WATERVILLE — I attended state Rep. Lawrence Lockman’s University of Southern Maine talk on “Alien Invasion” last week, not because I agree with his position, but because I don’t.

I have spent a decade studying the impact of immigration and refugee resettlement in Maine. I’ve written on the importance of refugee resettlement programs, the benefits to Maine of welcoming immigrants, the positive economic impact of refugees on Maine and the forms of solidarity and support that immigrant communities build.

I believe Maine should welcome immigrants and refugees, but Lockman views immigrants as a threat and a financial burden. His recent and forthcoming legislation punishes Portland for failing to require police officers to ask the citizenship status of those with whom they come in contact and holds Catholic Charities accountable for any crimes committed by refugees they have resettled. He supports the recent executive orders to halt immigration from seven Muslim-majority countries and all refugee resettlement. The legislator seems terrified of immigrants, and I wanted to try to understand why.

Here’s what I learned.

Most of Lockman’s speech recounted various acts by immigrants that harmed or might have harmed Americans: the two Iraqi men in Bowling Green, Kentucky, found guilty of attempting to provide weapons to al-Qaida in Iraq; the two immigrant men who passed through Maine before leaving the country to join the Islamic State; the three men who may have been immigrants who beat Freddy Akoa to death in Portland; the 9/11 hijackers.

Listening to the enumeration of these tragic but unconnected events, I struggled to follow the logic. Should the U.S. bar immigrants because some might become radicalized after immigrating? Should all immigration be halted because some immigrants commit crimes? Is Lockman suggesting that immigrants have a tendency toward radicalization or criminality?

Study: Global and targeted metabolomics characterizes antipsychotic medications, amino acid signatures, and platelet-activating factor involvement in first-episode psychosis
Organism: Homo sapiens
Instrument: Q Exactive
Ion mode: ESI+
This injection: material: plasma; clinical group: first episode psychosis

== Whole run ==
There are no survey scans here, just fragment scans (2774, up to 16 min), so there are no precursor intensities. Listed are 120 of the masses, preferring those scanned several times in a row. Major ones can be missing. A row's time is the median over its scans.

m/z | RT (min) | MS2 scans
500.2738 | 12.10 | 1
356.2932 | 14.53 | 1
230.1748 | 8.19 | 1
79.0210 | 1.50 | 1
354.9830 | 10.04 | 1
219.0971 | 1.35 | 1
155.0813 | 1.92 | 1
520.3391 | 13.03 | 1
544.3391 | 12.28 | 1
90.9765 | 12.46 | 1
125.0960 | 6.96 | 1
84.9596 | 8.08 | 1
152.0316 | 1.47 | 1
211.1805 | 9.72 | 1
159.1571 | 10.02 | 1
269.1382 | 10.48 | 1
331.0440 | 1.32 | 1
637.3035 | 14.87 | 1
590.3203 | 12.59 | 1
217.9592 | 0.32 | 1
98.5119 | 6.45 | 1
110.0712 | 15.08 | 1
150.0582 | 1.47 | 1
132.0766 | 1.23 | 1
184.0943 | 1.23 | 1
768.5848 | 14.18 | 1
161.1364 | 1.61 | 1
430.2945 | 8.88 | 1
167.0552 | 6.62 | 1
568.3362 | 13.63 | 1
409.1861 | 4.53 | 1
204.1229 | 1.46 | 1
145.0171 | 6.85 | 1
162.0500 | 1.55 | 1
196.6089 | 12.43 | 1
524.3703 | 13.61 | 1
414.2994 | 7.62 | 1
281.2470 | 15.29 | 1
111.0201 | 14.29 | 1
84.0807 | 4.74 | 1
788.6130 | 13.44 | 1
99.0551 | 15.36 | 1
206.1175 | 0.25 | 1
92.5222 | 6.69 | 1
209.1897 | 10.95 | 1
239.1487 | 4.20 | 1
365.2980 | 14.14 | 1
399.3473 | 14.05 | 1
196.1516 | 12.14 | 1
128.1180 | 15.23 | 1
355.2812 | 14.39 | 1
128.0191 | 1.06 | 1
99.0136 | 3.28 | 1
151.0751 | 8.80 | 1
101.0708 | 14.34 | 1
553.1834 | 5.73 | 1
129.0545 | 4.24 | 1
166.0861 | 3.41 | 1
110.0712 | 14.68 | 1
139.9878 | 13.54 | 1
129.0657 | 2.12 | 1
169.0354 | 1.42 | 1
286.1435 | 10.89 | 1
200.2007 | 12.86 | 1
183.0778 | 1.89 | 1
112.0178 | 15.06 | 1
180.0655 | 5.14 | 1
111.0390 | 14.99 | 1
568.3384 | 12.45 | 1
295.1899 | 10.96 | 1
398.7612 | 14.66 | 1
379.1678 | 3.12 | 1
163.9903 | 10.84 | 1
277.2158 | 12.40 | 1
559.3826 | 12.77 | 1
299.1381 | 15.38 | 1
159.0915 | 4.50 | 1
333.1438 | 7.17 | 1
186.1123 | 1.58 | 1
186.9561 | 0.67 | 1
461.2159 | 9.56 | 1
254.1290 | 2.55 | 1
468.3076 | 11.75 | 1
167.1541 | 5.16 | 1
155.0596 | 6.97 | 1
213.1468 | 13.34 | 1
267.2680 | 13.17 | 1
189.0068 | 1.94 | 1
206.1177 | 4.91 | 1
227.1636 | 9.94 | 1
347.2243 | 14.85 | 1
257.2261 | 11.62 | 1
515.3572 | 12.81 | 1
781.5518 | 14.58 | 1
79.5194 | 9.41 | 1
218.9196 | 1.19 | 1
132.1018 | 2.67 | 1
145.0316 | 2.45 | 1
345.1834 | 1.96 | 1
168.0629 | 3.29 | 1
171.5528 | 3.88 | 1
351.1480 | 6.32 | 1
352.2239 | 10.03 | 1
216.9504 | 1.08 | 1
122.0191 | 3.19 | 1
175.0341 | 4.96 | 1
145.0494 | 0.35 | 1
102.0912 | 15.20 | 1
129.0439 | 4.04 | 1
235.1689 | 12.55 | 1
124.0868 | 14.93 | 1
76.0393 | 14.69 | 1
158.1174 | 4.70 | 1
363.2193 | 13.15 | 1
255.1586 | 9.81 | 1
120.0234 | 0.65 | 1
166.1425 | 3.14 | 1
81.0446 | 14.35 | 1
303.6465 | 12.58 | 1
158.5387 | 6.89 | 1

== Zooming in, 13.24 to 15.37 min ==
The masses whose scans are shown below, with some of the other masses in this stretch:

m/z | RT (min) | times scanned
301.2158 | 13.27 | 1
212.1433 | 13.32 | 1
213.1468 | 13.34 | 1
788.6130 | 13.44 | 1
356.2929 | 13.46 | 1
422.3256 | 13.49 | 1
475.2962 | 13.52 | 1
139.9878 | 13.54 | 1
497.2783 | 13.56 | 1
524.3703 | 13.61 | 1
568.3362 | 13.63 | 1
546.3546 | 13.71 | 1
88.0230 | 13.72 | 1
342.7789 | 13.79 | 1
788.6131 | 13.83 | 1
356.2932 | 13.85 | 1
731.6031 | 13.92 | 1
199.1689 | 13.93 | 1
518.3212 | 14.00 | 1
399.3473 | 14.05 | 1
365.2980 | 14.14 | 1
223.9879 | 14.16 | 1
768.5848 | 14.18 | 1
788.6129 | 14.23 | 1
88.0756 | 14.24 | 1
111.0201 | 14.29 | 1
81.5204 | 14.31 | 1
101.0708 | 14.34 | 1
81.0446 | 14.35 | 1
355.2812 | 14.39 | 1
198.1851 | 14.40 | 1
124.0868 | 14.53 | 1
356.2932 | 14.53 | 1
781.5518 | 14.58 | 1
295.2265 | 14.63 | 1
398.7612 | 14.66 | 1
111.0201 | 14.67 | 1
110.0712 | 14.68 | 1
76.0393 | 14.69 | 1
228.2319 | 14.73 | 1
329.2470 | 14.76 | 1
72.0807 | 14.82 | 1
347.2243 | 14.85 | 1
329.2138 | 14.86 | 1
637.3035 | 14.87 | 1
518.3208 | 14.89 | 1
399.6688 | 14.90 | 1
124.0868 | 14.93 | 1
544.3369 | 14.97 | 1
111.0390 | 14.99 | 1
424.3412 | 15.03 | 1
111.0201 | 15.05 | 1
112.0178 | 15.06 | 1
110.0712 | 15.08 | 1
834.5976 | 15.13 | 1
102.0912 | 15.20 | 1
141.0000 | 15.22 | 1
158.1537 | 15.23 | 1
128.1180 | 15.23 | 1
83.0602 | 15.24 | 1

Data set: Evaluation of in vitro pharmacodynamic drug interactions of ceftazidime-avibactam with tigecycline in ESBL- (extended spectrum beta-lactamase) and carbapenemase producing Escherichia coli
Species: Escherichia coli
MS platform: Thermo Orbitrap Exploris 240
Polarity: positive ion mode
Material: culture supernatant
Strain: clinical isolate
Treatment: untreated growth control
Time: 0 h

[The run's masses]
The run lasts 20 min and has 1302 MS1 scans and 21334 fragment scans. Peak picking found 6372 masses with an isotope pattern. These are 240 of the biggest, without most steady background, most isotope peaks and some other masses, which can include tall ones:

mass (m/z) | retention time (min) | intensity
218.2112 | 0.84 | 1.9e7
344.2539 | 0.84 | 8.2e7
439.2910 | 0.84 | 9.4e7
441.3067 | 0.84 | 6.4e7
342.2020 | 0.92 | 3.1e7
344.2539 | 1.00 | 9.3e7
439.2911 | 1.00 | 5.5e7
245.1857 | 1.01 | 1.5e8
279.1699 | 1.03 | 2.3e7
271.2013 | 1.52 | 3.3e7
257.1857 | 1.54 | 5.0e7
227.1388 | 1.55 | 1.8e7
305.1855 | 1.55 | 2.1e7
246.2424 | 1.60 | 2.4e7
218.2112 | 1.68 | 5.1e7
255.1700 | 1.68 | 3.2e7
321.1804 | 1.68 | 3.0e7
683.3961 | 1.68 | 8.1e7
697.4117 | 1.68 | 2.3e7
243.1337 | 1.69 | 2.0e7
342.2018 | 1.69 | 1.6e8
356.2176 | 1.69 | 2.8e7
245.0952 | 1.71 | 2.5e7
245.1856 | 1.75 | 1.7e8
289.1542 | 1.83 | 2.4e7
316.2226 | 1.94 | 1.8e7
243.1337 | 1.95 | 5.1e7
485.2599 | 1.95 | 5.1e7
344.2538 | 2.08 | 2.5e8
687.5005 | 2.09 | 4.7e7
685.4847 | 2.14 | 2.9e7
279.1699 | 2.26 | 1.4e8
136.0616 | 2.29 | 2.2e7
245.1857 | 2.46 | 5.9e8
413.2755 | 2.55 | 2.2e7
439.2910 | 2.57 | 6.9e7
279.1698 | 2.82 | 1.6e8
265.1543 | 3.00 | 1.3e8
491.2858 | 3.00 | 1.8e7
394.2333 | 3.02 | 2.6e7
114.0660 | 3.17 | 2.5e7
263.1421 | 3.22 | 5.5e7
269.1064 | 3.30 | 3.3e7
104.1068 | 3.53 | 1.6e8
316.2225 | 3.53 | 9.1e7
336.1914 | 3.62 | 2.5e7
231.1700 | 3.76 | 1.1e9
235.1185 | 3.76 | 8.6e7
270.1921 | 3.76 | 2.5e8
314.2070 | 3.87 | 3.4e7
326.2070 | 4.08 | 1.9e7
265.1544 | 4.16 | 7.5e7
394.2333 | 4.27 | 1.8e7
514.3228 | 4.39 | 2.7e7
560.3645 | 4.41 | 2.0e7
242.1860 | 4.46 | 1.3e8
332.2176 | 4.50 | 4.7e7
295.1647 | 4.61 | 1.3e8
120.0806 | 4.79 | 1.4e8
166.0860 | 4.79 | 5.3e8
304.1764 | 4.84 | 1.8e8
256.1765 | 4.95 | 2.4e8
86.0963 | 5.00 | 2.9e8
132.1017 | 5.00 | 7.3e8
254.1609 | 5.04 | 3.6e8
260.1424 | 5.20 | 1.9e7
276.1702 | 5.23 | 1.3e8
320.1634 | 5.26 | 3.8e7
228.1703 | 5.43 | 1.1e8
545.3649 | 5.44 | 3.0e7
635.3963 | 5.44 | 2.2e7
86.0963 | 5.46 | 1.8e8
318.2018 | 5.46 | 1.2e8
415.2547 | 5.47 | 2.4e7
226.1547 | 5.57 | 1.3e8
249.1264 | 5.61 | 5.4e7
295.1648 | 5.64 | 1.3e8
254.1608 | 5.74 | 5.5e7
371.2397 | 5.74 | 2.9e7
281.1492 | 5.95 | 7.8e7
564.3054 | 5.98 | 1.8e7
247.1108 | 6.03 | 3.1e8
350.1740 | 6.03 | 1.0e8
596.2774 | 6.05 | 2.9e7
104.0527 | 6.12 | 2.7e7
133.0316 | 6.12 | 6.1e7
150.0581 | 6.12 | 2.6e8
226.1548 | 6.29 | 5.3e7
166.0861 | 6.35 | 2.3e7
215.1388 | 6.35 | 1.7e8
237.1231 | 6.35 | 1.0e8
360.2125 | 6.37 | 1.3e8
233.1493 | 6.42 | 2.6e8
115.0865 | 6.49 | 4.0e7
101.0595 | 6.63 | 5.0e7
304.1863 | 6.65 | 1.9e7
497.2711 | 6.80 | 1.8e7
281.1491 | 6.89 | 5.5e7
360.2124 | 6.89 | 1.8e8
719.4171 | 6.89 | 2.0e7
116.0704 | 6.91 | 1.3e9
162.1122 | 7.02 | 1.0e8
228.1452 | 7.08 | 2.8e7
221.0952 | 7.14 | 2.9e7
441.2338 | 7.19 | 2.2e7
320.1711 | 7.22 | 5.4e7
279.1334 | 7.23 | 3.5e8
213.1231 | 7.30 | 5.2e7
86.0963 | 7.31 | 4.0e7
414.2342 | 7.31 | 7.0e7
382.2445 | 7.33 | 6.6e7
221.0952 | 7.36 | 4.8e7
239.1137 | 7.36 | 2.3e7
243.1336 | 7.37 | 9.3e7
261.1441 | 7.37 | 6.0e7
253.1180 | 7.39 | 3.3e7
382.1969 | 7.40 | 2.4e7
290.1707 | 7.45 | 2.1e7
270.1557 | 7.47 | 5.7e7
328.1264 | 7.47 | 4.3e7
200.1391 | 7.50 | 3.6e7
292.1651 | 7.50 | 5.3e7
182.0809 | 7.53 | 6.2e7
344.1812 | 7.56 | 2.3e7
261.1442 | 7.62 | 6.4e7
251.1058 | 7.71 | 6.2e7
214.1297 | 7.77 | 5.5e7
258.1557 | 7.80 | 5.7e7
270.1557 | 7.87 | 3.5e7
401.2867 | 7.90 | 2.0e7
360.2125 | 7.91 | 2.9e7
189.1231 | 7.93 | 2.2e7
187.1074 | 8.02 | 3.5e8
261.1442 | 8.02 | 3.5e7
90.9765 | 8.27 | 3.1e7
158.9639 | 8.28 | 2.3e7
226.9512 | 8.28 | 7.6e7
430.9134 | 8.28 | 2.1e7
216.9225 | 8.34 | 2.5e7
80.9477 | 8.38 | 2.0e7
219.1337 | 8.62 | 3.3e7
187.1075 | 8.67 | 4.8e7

I agree that it’s important for government to provide safety and security for residents. But I cannot understand Lockman’s insistence that U.S. citizens should fear immigrants because some may be dangerous. More Americans are killed by white extremists than by foreign-born terrorists. More Americans are killed by animal attacks or heat waves than by foreign-born terrorists. Americans are more likely to be killed in a shark attack, by a lightning strike or by falling furniture than by a foreign-born terrorist.

Immigrants do not commit crimes at higher rates than non-immigrants; in fact, all available evidence indicates immigrants commit fewer crimes and have lower rates of incarceration than non-immigrants. Lewiston offers a close-to-home example: Since Somali and other immigrants began moving there in 2001, crime rates have fallen. Immigrants, it seems, actually make cities safer, not more dangerous.

The other concern offered by Lockman was his view that taxes should not be used to support immigrants, illegal aliens or refugees. But residents who lack legal status cannot receive public assistance; resettled refugees receive support only for 90 days after resettling in the United States (after which they are expected to be self-sufficient), and the offer of public assistance to other legal immigrants is based on the presumption that because they have earned the right of admittance to the U.S., they are entitled to the same benefits as other citizens when they fall on hard times. The real issue is whether or not we wish to welcome newcomers into our society and offer them the same civil rights our ancestors fought hard to achieve.

I believe that the 2,000 migrants who work the blueberry harvest in Lockman’s home region every year should have access to the same public services – medical care, workplace safety, legal protections – available to their citizen co-workers. I believe the immigrants who overwhelmingly staff American restaurants, provide elder and child care, harvest and process food, clean homes and offices and much more, deserve exactly the same access to public services as their citizen neighbors, including assistance when they are injured, lose a job or experience a family emergency.

Denying immigrants access to public services when they are between jobs or have a crisis is not only inhumane, but also self-destructively short-sighted. Short-term investments in immigrants pay long-term dividends. Look at Lewiston’s Somali residents – who, within a decade of their arrival, are sending their children to medical, law and nursing schools, speaking before the United Nations, running successful businesses, winning state and national competitions and revitalizing farmland in central Maine.

In short, immigrants make American cities better, not worse, and Lockman’s fear-mongering cannot alter that simple, long-standing truth. Take a trip to Lewiston and see for yourself.